More than 500 people have donated a kidney to save a stranger’s life over the past decade, according to a new report.
Figures released by NHS Blood and Transplant said 509 people have donated a kidney to someone they didn’t know since 2006, when it became legal to do so.
Despite the figures, 5,338 people remain on the transplant list waiting for a new kidney or a combined kidney and pancreas transplant.
According to the report, donating a kidney now makes up 8% of all living kidney donations, with other live donations coming from family and close friends.
The majority of kidney donations still come from deceased donors.
“As a surgeon, when you are retrieving a kidney from an altruistic donor, you are very aware they do not need the operation themselves,” said John Forsythe, associate medical director for organ donation and transplantation at NHS Blood and Transplant.
“They have instead volunteered to make a special contribution by saving or improving the life of someone who they will probably never know.
“These are spontaneous and voluntary offers of donation, motivated by a decision to do something genuinely good for someone in need.”
He added: “When the Human Tissue Act was passed into law many of us thought few people would come forward to do this.
“We are now amazed and very grateful that so many people have chosen to donate a kidney to a stranger.”
Valerie Noble, 57, from Bexleyheath, became the 501st person to donate a kidney to a stranger.
She had surgery at the Royal London Hospital after watching a documentary about organ donation, PA reported.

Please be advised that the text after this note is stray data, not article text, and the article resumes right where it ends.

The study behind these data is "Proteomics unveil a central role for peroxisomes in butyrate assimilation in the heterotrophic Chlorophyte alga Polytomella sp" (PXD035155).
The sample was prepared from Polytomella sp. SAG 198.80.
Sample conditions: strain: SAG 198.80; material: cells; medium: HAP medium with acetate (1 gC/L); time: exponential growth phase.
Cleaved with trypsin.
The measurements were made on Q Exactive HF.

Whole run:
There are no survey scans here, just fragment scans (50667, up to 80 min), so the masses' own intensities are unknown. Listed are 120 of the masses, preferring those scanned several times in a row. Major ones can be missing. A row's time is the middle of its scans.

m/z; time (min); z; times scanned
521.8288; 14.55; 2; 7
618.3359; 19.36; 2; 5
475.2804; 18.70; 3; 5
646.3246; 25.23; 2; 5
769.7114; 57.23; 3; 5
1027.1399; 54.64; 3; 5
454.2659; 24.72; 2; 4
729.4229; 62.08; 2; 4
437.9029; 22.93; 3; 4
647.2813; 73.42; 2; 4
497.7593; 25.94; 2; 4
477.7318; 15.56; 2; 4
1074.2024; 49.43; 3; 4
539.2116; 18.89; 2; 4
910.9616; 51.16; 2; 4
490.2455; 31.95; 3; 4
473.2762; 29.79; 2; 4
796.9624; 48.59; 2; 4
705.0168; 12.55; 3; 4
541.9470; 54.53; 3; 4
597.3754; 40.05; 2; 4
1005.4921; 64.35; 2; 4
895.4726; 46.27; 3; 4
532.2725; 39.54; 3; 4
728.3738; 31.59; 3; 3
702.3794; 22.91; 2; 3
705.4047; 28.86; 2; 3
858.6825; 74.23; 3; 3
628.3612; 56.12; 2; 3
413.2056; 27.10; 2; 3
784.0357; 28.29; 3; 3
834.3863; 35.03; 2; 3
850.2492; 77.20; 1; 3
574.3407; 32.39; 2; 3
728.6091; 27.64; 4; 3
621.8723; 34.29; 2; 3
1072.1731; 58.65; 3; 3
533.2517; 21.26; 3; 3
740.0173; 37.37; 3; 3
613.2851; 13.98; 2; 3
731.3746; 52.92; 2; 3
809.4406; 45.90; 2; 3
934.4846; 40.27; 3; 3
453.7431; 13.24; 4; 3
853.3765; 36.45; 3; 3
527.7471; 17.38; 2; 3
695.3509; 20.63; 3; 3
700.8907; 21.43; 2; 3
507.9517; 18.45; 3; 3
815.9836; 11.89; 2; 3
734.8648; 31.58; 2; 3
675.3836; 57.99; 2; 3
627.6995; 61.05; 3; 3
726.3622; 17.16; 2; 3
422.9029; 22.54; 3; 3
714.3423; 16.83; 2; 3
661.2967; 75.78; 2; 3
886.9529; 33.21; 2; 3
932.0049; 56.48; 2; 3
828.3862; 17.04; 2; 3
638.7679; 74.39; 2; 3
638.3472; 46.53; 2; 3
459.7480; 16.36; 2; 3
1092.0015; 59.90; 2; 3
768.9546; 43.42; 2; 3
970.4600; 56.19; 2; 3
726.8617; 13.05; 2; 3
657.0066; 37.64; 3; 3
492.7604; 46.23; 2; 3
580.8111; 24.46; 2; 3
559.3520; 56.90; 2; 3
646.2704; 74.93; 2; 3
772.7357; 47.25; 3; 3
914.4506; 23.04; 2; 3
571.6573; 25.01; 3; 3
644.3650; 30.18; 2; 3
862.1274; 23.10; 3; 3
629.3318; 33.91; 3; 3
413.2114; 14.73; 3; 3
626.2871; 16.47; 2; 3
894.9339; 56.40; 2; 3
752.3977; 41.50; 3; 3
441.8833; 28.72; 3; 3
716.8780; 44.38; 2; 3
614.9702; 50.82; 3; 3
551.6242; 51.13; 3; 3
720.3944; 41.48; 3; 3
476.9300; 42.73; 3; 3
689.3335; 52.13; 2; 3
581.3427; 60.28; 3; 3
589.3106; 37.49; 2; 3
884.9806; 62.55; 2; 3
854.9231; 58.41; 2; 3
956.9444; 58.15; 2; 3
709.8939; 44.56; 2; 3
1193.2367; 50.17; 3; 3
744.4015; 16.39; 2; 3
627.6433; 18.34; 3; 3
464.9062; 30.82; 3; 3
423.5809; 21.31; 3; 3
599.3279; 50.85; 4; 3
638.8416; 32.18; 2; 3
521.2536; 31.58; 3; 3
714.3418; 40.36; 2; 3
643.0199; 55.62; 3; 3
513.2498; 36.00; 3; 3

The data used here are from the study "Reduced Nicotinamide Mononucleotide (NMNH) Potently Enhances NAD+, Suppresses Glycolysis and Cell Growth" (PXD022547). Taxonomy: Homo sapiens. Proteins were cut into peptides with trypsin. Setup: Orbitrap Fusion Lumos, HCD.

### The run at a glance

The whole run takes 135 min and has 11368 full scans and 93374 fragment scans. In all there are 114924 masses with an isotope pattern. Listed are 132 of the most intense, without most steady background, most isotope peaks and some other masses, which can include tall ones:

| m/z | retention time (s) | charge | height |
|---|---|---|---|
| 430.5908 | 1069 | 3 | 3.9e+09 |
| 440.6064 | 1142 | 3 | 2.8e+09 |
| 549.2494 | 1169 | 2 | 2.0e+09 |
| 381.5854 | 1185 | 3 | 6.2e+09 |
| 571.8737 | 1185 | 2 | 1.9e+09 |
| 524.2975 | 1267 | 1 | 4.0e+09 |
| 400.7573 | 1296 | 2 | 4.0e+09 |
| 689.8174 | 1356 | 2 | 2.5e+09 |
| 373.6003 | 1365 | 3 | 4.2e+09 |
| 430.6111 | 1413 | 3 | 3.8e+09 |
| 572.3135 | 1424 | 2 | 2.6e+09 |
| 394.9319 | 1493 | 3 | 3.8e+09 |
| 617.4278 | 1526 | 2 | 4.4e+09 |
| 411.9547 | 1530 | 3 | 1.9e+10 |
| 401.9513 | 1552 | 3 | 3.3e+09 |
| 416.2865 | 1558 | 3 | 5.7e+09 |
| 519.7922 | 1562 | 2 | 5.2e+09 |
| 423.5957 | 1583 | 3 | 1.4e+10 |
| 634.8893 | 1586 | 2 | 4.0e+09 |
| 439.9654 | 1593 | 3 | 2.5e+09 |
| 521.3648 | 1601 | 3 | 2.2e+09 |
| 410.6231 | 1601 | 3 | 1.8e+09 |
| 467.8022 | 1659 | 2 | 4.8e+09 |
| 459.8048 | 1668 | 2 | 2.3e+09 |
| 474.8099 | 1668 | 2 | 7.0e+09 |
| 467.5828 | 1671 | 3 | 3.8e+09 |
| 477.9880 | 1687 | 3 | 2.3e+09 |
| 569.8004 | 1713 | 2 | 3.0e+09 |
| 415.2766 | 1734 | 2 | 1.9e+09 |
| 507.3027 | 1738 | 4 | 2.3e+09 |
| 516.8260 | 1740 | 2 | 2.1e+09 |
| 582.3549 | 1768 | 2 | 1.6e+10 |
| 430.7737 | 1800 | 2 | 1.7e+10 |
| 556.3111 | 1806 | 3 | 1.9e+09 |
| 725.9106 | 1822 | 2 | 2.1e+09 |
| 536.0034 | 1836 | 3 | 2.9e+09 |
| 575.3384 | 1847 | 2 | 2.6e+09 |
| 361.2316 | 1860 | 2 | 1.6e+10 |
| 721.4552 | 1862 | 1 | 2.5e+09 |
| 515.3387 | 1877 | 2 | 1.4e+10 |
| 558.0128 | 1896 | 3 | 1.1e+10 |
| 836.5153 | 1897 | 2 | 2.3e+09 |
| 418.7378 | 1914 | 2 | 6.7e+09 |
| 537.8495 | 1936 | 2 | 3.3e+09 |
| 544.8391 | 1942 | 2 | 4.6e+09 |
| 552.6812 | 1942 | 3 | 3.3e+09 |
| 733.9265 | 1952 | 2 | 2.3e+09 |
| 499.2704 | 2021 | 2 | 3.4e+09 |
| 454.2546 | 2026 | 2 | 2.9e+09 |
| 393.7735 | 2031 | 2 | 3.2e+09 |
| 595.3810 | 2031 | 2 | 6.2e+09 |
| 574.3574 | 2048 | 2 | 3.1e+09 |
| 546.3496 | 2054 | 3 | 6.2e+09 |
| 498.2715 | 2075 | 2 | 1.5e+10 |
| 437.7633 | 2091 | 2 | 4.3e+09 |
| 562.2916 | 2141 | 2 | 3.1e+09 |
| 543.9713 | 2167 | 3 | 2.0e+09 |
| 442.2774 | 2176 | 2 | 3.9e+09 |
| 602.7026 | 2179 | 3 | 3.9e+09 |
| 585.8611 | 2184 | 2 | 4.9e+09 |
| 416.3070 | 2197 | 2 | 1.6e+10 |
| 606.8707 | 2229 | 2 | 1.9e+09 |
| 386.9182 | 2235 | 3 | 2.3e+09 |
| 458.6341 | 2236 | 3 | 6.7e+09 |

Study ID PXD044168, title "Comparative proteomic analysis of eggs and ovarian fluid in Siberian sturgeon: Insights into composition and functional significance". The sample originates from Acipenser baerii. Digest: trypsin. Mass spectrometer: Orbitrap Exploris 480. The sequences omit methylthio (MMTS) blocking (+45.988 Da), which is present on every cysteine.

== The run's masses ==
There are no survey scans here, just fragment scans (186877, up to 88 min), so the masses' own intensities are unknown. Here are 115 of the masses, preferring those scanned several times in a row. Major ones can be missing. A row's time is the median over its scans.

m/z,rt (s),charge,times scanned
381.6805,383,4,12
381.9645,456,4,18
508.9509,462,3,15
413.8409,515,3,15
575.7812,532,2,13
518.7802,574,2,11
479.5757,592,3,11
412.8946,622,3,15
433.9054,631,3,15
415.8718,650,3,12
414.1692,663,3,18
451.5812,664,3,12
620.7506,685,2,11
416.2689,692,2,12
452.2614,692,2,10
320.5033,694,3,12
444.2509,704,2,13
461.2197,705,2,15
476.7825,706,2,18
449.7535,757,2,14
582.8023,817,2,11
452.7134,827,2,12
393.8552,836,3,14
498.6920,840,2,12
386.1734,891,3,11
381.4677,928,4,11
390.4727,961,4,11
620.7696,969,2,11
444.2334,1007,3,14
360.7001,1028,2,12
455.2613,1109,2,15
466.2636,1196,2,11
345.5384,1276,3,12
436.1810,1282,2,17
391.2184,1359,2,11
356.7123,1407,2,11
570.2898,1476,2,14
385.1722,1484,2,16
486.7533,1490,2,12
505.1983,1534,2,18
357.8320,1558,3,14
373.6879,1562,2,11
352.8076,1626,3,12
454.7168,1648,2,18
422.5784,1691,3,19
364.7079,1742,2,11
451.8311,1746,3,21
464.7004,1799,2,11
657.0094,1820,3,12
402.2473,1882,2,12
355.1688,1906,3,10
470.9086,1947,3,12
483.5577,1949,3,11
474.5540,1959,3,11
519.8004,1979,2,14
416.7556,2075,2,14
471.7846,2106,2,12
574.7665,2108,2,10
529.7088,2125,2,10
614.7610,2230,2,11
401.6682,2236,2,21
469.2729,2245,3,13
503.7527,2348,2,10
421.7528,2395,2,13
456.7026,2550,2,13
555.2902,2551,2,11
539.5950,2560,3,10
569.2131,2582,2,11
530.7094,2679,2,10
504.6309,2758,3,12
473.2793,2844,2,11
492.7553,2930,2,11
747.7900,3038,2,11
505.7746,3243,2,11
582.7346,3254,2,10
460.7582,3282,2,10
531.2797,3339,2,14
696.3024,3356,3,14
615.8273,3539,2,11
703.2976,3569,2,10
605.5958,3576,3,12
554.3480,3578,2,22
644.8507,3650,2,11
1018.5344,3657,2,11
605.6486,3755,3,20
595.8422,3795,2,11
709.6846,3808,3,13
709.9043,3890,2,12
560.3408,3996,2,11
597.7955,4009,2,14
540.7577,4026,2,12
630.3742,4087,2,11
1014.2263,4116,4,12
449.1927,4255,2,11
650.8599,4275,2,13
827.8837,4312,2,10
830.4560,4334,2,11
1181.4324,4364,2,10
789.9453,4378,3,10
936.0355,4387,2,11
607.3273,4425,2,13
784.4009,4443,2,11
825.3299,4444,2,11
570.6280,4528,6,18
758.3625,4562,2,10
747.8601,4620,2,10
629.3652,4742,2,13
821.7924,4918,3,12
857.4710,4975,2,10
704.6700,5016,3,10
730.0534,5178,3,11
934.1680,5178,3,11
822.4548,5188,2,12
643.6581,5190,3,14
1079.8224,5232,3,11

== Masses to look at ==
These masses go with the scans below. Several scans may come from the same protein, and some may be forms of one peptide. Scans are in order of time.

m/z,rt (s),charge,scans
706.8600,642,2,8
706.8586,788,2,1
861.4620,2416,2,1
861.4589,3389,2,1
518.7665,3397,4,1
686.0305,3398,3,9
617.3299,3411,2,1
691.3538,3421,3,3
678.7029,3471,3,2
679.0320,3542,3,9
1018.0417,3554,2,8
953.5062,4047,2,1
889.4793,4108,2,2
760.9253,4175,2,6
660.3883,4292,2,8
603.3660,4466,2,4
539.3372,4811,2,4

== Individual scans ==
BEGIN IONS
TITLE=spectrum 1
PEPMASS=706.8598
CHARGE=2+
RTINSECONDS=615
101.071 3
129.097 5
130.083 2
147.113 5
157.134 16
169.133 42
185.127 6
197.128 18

The mum-of-two said: “It was so sad to watch. I just thought I could help someone.
“I thought ‘I have lived my life, I still have two functioning kidneys, and I could give one away’. The team at the Royal London looked after me so well and my good health was paramount to them.”
Valerie donated to a man she has never met and the transplant was a success.
“I just hope it gives the recipient a new lease of life. In the hospital were three young women, one was very ill and waiting for a pancreas and kidney transplant, and the others had kidney infections,” she said.
“It was so sad it made me even more determined to go ahead.”
Katie Ledger, 29, who lives in Gloucester, received a kidney from a stranger in 2014. She had kept her illness a secret before revealing it in a Facebook post.
She said: “I never told anyone apart from my immediate family about my dialysis or that I had end-stage renal failure.
“I thank my donor every day for my gift of life. It’s my goal to not waste the gift of life I was given.”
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